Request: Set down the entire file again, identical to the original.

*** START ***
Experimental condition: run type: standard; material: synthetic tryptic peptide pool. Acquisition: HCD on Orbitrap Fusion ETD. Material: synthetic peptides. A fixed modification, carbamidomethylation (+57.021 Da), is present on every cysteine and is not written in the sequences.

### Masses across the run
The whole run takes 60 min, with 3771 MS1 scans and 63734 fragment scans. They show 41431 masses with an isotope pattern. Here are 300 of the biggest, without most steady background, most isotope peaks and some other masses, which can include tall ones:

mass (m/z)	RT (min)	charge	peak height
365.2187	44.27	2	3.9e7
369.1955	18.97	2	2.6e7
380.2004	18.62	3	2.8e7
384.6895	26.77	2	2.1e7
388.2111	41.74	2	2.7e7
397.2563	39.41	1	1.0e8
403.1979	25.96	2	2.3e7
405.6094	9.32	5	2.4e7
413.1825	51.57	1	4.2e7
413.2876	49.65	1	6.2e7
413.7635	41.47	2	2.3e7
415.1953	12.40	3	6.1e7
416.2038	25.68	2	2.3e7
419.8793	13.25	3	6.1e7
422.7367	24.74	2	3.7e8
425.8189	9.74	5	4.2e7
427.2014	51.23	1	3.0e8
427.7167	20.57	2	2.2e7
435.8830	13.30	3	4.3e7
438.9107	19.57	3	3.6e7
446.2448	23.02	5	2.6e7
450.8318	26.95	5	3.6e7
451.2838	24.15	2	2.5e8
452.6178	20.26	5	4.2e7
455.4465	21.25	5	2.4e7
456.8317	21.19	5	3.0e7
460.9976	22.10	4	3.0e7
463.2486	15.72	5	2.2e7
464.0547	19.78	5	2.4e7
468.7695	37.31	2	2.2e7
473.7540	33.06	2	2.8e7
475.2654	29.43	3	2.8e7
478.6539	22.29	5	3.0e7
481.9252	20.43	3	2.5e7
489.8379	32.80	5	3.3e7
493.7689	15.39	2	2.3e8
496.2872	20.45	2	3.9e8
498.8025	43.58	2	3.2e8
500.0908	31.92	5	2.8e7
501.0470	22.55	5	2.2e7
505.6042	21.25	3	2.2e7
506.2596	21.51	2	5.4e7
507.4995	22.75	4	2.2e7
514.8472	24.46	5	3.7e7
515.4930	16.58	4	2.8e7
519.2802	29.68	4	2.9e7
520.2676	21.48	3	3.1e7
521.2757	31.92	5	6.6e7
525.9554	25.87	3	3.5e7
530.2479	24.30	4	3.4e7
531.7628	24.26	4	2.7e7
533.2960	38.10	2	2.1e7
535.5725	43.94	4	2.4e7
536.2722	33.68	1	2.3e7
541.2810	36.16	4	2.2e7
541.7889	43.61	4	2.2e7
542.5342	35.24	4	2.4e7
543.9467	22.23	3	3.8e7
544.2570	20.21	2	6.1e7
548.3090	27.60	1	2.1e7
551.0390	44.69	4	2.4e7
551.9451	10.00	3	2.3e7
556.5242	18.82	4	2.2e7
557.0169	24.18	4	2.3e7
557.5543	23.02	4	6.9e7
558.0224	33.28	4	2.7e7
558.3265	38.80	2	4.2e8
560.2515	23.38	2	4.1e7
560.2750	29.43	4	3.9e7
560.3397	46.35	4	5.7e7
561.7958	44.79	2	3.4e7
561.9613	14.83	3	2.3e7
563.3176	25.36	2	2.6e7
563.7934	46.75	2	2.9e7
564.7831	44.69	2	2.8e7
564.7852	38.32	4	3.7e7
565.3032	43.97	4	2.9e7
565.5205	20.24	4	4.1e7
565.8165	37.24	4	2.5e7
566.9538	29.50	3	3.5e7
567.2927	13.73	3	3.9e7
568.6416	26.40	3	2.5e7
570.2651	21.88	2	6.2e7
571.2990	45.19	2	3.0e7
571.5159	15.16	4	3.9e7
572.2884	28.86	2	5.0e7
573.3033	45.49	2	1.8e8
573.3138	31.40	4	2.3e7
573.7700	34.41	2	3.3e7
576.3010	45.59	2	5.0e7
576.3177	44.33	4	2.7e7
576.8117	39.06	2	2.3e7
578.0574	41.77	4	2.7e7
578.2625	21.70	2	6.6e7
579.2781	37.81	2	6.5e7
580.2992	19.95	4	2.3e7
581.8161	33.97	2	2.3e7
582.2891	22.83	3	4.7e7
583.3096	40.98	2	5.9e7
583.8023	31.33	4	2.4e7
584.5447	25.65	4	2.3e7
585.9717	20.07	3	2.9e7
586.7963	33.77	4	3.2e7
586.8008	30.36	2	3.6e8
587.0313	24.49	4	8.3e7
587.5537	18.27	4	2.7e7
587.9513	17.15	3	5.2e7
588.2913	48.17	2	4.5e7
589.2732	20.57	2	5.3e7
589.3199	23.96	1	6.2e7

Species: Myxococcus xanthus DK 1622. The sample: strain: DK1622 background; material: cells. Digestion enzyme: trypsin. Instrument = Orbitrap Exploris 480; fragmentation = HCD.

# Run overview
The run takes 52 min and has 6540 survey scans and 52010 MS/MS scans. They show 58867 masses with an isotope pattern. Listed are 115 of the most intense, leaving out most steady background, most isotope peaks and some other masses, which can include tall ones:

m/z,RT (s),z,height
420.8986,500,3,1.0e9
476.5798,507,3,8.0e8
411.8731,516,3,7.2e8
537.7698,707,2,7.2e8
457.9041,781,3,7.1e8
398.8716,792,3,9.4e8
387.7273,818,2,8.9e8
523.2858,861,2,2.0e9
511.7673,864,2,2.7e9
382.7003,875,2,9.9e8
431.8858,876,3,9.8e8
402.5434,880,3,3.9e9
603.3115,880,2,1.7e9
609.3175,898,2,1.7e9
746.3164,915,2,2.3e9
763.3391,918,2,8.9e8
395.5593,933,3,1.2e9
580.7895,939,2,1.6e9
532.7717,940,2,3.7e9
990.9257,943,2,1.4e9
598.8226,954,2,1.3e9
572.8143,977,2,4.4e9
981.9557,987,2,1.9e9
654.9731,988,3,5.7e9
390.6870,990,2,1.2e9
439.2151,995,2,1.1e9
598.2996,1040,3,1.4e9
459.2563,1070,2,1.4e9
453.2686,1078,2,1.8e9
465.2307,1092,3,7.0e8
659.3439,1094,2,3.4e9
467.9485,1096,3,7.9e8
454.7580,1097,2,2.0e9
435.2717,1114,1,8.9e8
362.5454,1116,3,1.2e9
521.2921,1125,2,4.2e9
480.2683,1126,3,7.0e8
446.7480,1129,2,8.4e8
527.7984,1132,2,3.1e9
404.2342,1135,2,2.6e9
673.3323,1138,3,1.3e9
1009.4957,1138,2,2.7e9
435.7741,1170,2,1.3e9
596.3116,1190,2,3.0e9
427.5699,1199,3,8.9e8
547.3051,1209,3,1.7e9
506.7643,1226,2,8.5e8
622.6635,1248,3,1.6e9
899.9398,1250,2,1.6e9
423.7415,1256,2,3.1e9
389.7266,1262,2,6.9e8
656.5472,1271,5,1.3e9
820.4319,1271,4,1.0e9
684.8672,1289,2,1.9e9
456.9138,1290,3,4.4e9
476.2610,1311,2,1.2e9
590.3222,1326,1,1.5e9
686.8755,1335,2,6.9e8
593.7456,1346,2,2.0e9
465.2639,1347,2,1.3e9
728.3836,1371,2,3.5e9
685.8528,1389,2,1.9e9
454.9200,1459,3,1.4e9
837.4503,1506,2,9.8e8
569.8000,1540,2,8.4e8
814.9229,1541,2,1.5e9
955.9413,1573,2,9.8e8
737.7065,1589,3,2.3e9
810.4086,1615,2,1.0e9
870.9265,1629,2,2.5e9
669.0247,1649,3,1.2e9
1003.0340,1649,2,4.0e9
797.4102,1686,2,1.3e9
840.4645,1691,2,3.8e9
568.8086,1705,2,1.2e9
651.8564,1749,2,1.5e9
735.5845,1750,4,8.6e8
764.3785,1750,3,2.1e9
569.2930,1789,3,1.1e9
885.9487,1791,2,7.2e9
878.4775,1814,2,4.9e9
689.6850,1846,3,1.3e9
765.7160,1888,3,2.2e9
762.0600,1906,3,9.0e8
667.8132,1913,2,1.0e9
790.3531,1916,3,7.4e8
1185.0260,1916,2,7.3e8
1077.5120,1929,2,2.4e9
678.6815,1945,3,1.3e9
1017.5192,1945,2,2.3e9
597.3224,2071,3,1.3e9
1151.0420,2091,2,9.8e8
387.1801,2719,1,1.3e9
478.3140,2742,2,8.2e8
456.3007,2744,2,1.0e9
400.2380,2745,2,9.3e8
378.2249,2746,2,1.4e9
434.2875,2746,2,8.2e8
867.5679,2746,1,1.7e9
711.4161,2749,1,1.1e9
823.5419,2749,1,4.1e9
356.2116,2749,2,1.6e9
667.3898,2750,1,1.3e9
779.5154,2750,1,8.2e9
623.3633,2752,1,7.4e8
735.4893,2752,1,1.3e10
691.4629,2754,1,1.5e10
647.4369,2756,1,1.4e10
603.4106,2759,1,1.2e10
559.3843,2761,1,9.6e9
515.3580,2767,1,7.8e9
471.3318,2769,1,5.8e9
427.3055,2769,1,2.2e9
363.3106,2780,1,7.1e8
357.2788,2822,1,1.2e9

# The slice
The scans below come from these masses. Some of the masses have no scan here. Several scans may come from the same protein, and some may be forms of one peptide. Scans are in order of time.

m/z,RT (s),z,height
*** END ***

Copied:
Experimental condition: run type: standard; material: synthetic tryptic peptide pool. Acquisition: HCD on Orbitrap Fusion ETD. Material: synthetic peptides. A fixed modification, carbamidomethylation (+57.021 Da), is present on every cysteine and is not written in the sequences.

### Masses across the run
The whole run takes 60 min, with 3771 MS1 scans and 63734 fragment scans. They show 41431 masses with an isotope pattern. Here are 300 of the biggest, without most steady background, most isotope peaks and some other masses, which can include tall ones:

mass (m/z)	RT (min)	charge	peak height
365.2187	44.27	2	3.9e7
369.1955	18.97	2	2.6e7
380.2004	18.62	3	2.8e7
384.6895	26.77	2	2.1e7
388.2111	41.74	2	2.7e7
397.2563	39.41	1	1.0e8
403.1979	25.96	2	2.3e7
405.6094	9.32	5	2.4e7
413.1825	51.57	1	4.2e7
413.2876	49.65	1	6.2e7
413.7635	41.47	2	2.3e7
415.1953	12.40	3	6.1e7
416.2038	25.68	2	2.3e7
419.8793	13.25	3	6.1e7
422.7367	24.74	2	3.7e8
425.8189	9.74	5	4.2e7
427.2014	51.23	1	3.0e8
427.7167	20.57	2	2.2e7
435.8830	13.30	3	4.3e7
438.9107	19.57	3	3.6e7
446.2448	23.02	5	2.6e7
450.8318	26.95	5	3.6e7
451.2838	24.15	2	2.5e8
452.6178	20.26	5	4.2e7
455.4465	21.25	5	2.4e7
456.8317	21.19	5	3.0e7
460.9976	22.10	4	3.0e7
463.2486	15.72	5	2.2e7
464.0547	19.78	5	2.4e7
468.7695	37.31	2	2.2e7
473.7540	33.06	2	2.8e7
475.2654	29.43	3	2.8e7
478.6539	22.29	5	3.0e7
481.9252	20.43	3	2.5e7
489.8379	32.80	5	3.3e7
493.7689	15.39	2	2.3e8
496.2872	20.45	2	3.9e8
498.8025	43.58	2	3.2e8
500.0908	31.92	5	2.8e7
501.0470	22.55	5	2.2e7
505.6042	21.25	3	2.2e7
506.2596	21.51	2	5.4e7
507.4995	22.75	4	2.2e7
514.8472	24.46	5	3.7e7
515.4930	16.58	4	2.8e7
519.2802	29.68	4	2.9e7
520.2676	21.48	3	3.1e7
521.2757	31.92	5	6.6e7
525.9554	25.87	3	3.5e7
530.2479	24.30	4	3.4e7
531.7628	24.26	4	2.7e7
533.2960	38.10	2	2.1e7
535.5725	43.94	4	2.4e7
536.2722	33.68	1	2.3e7
541.2810	36.16	4	2.2e7
541.7889	43.61	4	2.2e7
542.5342	35.24	4	2.4e7
543.9467	22.23	3	3.8e7
544.2570	20.21	2	6.1e7
548.3090	27.60	1	2.1e7
551.0390	44.69	4	2.4e7
551.9451	10.00	3	2.3e7
556.5242	18.82	4	2.2e7
557.0169	24.18	4	2.3e7
557.5543	23.02	4	6.9e7
558.0224	33.28	4	2.7e7
558.3265	38.80	2	4.2e8
560.2515	23.38	2	4.1e7
560.2750	29.43	4	3.9e7
560.3397	46.35	4	5.7e7
561.7958	44.79	2	3.4e7
561.9613	14.83	3	2.3e7
563.3176	25.36	2	2.6e7
563.7934	46.75	2	2.9e7
564.7831	44.69	2	2.8e7
564.7852	38.32	4	3.7e7
565.3032	43.97	4	2.9e7
565.5205	20.24	4	4.1e7
565.8165	37.24	4	2.5e7
566.9538	29.50	3	3.5e7
567.2927	13.73	3	3.9e7
568.6416	26.40	3	2.5e7
570.2651	21.88	2	6.2e7
571.2990	45.19	2	3.0e7
571.5159	15.16	4	3.9e7
572.2884	28.86	2	5.0e7
573.3033	45.49	2	1.8e8
573.3138	31.40	4	2.3e7
573.7700	34.41	2	3.3e7
576.3010	45.59	2	5.0e7
576.3177	44.33	4	2.7e7
576.8117	39.06	2	2.3e7
578.0574	41.77	4	2.7e7
578.2625	21.70	2	6.6e7
579.2781	37.81	2	6.5e7
580.2992	19.95	4	2.3e7
581.8161	33.97	2	2.3e7
582.2891	22.83	3	4.7e7
583.3096	40.98	2	5.9e7
583.8023	31.33	4	2.4e7
584.5447	25.65	4	2.3e7
585.9717	20.07	3	2.9e7
586.7963	33.77	4	3.2e7
586.8008	30.36	2	3.6e8
587.0313	24.49	4	8.3e7
587.5537	18.27	4	2.7e7
587.9513	17.15	3	5.2e7
588.2913	48.17	2	4.5e7
589.2732	20.57	2	5.3e7
589.3199	23.96	1	6.2e7

Species: Myxococcus xanthus DK 1622. The sample: strain: DK1622 background; material: cells. Digestion enzyme: trypsin. Instrument = Orbitrap Exploris 480; fragmentation = HCD.

# Run overview
The run takes 52 min and has 6540 survey scans and 52010 MS/MS scans. They show 58867 masses with an isotope pattern. Listed are 115 of the most intense, leaving out most steady background, most isotope peaks and some other masses, which can include tall ones:

m/z,RT (s),z,height
420.8986,500,3,1.0e9
476.5798,507,3,8.0e8
411.8731,516,3,7.2e8
537.7698,707,2,7.2e8
457.9041,781,3,7.1e8
398.8716,792,3,9.4e8
387.7273,818,2,8.9e8
523.2858,861,2,2.0e9
511.7673,864,2,2.7e9
382.7003,875,2,9.9e8
431.8858,876,3,9.8e8
402.5434,880,3,3.9e9
603.3115,880,2,1.7e9
609.3175,898,2,1.7e9
746.3164,915,2,2.3e9
763.3391,918,2,8.9e8
395.5593,933,3,1.2e9
580.7895,939,2,1.6e9
532.7717,940,2,3.7e9
990.9257,943,2,1.4e9
598.8226,954,2,1.3e9
572.8143,977,2,4.4e9
981.9557,987,2,1.9e9
654.9731,988,3,5.7e9
390.6870,990,2,1.2e9
439.2151,995,2,1.1e9
598.2996,1040,3,1.4e9
459.2563,1070,2,1.4e9
453.2686,1078,2,1.8e9
465.2307,1092,3,7.0e8
659.3439,1094,2,3.4e9
467.9485,1096,3,7.9e8
454.7580,1097,2,2.0e9
435.2717,1114,1,8.9e8
362.5454,1116,3,1.2e9
521.2921,1125,2,4.2e9
480.2683,1126,3,7.0e8
446.7480,1129,2,8.4e8
527.7984,1132,2,3.1e9
404.2342,1135,2,2.6e9
673.3323,1138,3,1.3e9
1009.4957,1138,2,2.7e9
435.7741,1170,2,1.3e9
596.3116,1190,2,3.0e9
427.5699,1199,3,8.9e8
547.3051,1209,3,1.7e9
506.7643,1226,2,8.5e8
622.6635,1248,3,1.6e9
899.9398,1250,2,1.6e9
423.7415,1256,2,3.1e9
389.7266,1262,2,6.9e8
656.5472,1271,5,1.3e9
820.4319,1271,4,1.0e9
684.8672,1289,2,1.9e9
456.9138,1290,3,4.4e9
476.2610,1311,2,1.2e9
590.3222,1326,1,1.5e9
686.8755,1335,2,6.9e8
593.7456,1346,2,2.0e9
465.2639,1347,2,1.3e9
728.3836,1371,2,3.5e9
685.8528,1389,2,1.9e9
454.9200,1459,3,1.4e9
837.4503,1506,2,9.8e8
569.8000,1540,2,8.4e8
814.9229,1541,2,1.5e9
955.9413,1573,2,9.8e8
737.7065,1589,3,2.3e9
810.4086,1615,2,1.0e9
870.9265,1629,2,2.5e9
669.0247,1649,3,1.2e9
1003.0340,1649,2,4.0e9
797.4102,1686,2,1.3e9
840.4645,1691,2,3.8e9
568.8086,1705,2,1.2e9
651.8564,1749,2,1.5e9
735.5845,1750,4,8.6e8
764.3785,1750,3,2.1e9
569.2930,1789,3,1.1e9
885.9487,1791,2,7.2e9
878.4775,1814,2,4.9e9
689.6850,1846,3,1.3e9
765.7160,1888,3,2.2e9
762.0600,1906,3,9.0e8
667.8132,1913,2,1.0e9
790.3531,1916,3,7.4e8
1185.0260,1916,2,7.3e8
1077.5120,1929,2,2.4e9
678.6815,1945,3,1.3e9
1017.5192,1945,2,2.3e9
597.3224,2071,3,1.3e9
1151.0420,2091,2,9.8e8
387.1801,2719,1,1.3e9
478.3140,2742,2,8.2e8
456.3007,2744,2,1.0e9
400.2380,2745,2,9.3e8
378.2249,2746,2,1.4e9
434.2875,2746,2,8.2e8
867.5679,2746,1,1.7e9
711.4161,2749,1,1.1e9
823.5419,2749,1,4.1e9
356.2116,2749,2,1.6e9
667.3898,2750,1,1.3e9
779.5154,2750,1,8.2e9
623.3633,2752,1,7.4e8
735.4893,2752,1,1.3e10
691.4629,2754,1,1.5e10
647.4369,2756,1,1.4e10
603.4106,2759,1,1.2e10
559.3843,2761,1,9.6e9
515.3580,2767,1,7.8e9
471.3318,2769,1,5.8e9
427.3055,2769,1,2.2e9
363.3106,2780,1,7.1e8
357.2788,2822,1,1.2e9

# The slice
The scans below come from these masses. Some of the masses have no scan here. Several scans may come from the same protein, and some may be forms of one peptide. Scans are in order of time.

m/z,RT (s),z,height